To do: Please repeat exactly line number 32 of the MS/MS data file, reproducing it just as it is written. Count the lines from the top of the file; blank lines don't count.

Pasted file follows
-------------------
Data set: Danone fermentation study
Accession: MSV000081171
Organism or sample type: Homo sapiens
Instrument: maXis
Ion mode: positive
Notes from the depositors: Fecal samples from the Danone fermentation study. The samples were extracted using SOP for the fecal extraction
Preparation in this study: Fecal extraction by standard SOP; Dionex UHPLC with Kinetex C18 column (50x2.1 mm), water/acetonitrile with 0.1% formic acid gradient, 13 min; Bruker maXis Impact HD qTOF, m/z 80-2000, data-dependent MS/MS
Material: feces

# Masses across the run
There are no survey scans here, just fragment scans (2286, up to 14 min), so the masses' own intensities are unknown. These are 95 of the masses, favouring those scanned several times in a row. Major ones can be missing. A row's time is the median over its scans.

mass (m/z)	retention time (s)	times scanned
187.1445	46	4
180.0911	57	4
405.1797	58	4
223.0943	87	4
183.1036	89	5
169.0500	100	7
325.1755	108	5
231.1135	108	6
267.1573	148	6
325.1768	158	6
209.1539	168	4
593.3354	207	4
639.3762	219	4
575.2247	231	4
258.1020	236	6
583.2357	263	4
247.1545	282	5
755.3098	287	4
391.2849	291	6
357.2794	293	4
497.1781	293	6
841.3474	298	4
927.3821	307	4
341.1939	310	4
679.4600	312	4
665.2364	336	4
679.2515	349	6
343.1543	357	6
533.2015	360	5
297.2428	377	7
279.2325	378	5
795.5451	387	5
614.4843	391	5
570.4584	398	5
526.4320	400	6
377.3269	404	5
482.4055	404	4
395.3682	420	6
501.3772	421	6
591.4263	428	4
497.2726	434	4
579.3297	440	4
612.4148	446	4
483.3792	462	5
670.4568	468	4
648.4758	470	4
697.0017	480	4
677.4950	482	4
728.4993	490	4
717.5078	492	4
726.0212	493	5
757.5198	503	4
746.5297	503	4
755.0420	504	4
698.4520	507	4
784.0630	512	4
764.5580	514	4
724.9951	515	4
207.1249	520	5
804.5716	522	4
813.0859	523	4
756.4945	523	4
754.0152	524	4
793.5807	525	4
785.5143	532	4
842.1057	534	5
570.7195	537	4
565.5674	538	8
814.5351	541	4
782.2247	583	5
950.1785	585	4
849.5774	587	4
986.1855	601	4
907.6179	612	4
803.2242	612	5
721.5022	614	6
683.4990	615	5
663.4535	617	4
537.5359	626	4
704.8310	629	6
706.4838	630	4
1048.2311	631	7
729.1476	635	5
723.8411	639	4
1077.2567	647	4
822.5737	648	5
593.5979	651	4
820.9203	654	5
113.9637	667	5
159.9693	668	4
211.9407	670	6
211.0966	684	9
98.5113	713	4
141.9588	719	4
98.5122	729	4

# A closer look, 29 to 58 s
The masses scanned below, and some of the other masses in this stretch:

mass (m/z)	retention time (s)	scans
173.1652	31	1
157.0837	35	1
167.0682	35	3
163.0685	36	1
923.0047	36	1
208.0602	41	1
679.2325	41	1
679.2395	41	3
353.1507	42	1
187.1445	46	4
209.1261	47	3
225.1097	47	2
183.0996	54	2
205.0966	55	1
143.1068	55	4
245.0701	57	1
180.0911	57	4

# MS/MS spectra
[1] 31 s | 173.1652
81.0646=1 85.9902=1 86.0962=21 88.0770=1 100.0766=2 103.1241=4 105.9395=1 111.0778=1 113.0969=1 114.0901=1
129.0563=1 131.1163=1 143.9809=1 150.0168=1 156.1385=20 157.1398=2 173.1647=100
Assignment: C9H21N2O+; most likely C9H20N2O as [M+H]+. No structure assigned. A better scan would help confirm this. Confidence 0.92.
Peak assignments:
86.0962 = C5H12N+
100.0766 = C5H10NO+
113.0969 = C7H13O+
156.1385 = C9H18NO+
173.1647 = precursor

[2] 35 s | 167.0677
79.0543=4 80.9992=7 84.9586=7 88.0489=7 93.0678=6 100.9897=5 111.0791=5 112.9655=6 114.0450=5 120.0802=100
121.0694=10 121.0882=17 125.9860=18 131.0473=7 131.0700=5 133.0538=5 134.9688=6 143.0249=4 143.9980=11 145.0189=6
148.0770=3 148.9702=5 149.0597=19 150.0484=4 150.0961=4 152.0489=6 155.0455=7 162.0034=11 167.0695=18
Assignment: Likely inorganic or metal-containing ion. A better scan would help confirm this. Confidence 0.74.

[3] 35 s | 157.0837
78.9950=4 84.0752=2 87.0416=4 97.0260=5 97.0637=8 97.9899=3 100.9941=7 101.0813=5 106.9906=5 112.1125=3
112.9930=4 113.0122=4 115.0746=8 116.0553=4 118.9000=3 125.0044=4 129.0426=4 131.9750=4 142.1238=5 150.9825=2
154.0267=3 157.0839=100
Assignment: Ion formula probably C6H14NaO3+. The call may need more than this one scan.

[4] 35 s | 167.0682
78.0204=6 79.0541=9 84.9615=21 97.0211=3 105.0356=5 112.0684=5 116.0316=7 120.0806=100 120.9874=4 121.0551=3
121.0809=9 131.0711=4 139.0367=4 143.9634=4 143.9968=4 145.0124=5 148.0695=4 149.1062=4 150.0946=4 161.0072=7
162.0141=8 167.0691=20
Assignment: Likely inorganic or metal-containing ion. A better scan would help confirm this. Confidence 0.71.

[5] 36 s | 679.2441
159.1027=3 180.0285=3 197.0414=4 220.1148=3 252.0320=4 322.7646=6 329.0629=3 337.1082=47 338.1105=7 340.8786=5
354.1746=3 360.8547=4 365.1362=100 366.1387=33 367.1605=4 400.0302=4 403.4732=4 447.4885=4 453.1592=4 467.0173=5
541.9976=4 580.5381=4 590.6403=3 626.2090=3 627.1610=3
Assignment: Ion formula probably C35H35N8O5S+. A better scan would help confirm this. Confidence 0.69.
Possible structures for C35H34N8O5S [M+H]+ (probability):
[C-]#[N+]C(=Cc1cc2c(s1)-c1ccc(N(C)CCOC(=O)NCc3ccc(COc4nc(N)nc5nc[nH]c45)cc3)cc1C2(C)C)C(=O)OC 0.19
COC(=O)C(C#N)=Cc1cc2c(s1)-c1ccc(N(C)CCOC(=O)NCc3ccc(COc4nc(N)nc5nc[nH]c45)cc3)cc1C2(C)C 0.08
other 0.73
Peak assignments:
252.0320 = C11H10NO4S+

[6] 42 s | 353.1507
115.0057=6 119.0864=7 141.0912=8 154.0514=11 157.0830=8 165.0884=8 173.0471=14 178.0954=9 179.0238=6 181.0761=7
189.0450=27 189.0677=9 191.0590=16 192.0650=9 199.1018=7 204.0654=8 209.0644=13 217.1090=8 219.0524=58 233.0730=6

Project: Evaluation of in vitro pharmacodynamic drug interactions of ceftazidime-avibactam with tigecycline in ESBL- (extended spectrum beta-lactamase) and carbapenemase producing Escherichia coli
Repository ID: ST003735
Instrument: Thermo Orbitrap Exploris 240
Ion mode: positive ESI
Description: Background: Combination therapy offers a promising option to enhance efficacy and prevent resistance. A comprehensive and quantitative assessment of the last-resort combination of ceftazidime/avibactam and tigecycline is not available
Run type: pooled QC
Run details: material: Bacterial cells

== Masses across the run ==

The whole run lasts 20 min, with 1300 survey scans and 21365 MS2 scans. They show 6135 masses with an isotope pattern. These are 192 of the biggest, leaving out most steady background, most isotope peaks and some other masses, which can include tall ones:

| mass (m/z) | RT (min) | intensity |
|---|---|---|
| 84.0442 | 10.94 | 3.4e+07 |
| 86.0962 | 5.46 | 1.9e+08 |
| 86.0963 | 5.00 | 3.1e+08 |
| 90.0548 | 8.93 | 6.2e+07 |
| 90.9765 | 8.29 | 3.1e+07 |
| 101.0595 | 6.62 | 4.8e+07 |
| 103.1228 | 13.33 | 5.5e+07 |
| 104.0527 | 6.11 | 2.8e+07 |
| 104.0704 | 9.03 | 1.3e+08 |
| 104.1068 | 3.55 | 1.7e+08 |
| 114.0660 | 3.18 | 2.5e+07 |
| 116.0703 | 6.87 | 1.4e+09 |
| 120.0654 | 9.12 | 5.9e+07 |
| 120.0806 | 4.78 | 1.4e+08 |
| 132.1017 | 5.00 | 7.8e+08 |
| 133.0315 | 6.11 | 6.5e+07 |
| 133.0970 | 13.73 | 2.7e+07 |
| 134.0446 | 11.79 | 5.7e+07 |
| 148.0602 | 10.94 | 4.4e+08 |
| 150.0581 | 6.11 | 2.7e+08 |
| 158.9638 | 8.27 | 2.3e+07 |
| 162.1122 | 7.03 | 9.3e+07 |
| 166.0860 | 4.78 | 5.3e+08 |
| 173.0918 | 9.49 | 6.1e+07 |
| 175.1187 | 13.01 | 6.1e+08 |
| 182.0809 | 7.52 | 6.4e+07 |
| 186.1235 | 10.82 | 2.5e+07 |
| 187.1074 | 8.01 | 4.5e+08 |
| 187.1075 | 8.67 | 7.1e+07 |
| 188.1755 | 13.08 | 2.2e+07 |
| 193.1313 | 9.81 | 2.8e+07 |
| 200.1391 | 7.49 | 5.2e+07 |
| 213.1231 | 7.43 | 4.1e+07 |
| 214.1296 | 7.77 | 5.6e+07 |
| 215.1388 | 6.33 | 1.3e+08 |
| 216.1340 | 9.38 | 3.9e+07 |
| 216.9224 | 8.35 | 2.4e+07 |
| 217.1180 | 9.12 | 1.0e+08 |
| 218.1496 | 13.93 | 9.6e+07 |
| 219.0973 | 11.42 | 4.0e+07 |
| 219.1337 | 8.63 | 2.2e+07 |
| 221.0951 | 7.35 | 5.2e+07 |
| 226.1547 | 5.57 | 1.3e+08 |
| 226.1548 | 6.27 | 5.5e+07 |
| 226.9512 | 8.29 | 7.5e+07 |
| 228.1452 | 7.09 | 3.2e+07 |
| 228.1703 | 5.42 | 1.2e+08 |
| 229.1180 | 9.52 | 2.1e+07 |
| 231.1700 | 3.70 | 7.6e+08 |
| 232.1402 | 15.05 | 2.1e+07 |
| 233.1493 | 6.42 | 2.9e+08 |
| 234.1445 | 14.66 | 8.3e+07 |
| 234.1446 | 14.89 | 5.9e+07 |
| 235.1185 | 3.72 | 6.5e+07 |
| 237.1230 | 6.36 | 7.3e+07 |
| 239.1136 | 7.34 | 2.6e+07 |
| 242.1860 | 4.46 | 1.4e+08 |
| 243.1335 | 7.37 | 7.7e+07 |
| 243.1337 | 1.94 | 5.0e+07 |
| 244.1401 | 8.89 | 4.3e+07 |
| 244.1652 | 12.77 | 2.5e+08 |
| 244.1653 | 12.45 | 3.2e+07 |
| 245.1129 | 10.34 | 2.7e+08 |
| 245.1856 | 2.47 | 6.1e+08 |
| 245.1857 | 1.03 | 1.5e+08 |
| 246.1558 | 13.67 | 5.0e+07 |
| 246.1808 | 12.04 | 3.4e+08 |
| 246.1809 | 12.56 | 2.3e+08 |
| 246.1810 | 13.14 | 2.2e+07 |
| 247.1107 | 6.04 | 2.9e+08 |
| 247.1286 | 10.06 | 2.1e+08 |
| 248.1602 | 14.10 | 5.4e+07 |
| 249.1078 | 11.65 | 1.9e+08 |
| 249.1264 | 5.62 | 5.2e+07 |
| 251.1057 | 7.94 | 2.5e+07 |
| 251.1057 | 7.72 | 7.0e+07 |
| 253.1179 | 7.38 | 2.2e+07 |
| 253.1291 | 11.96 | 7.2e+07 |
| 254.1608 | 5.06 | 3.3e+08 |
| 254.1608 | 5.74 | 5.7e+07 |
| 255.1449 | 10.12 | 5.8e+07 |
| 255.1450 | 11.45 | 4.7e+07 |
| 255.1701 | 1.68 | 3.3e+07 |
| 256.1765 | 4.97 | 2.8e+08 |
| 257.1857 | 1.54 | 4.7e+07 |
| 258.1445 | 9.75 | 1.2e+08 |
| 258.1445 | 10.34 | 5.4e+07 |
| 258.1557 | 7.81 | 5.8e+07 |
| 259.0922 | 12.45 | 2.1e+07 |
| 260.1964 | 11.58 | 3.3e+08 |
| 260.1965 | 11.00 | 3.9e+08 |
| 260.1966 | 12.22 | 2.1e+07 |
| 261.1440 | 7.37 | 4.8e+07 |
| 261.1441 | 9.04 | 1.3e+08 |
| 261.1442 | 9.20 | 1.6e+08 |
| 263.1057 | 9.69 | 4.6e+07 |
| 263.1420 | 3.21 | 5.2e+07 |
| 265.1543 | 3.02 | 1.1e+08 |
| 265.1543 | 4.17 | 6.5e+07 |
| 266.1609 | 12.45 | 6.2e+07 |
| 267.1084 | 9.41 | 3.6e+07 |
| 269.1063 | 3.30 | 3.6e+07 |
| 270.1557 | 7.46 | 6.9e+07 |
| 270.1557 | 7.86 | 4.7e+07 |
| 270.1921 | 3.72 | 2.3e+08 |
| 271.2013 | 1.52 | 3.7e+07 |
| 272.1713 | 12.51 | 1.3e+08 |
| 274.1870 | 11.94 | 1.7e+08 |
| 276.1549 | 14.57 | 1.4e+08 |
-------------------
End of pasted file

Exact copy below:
497.1781	293	6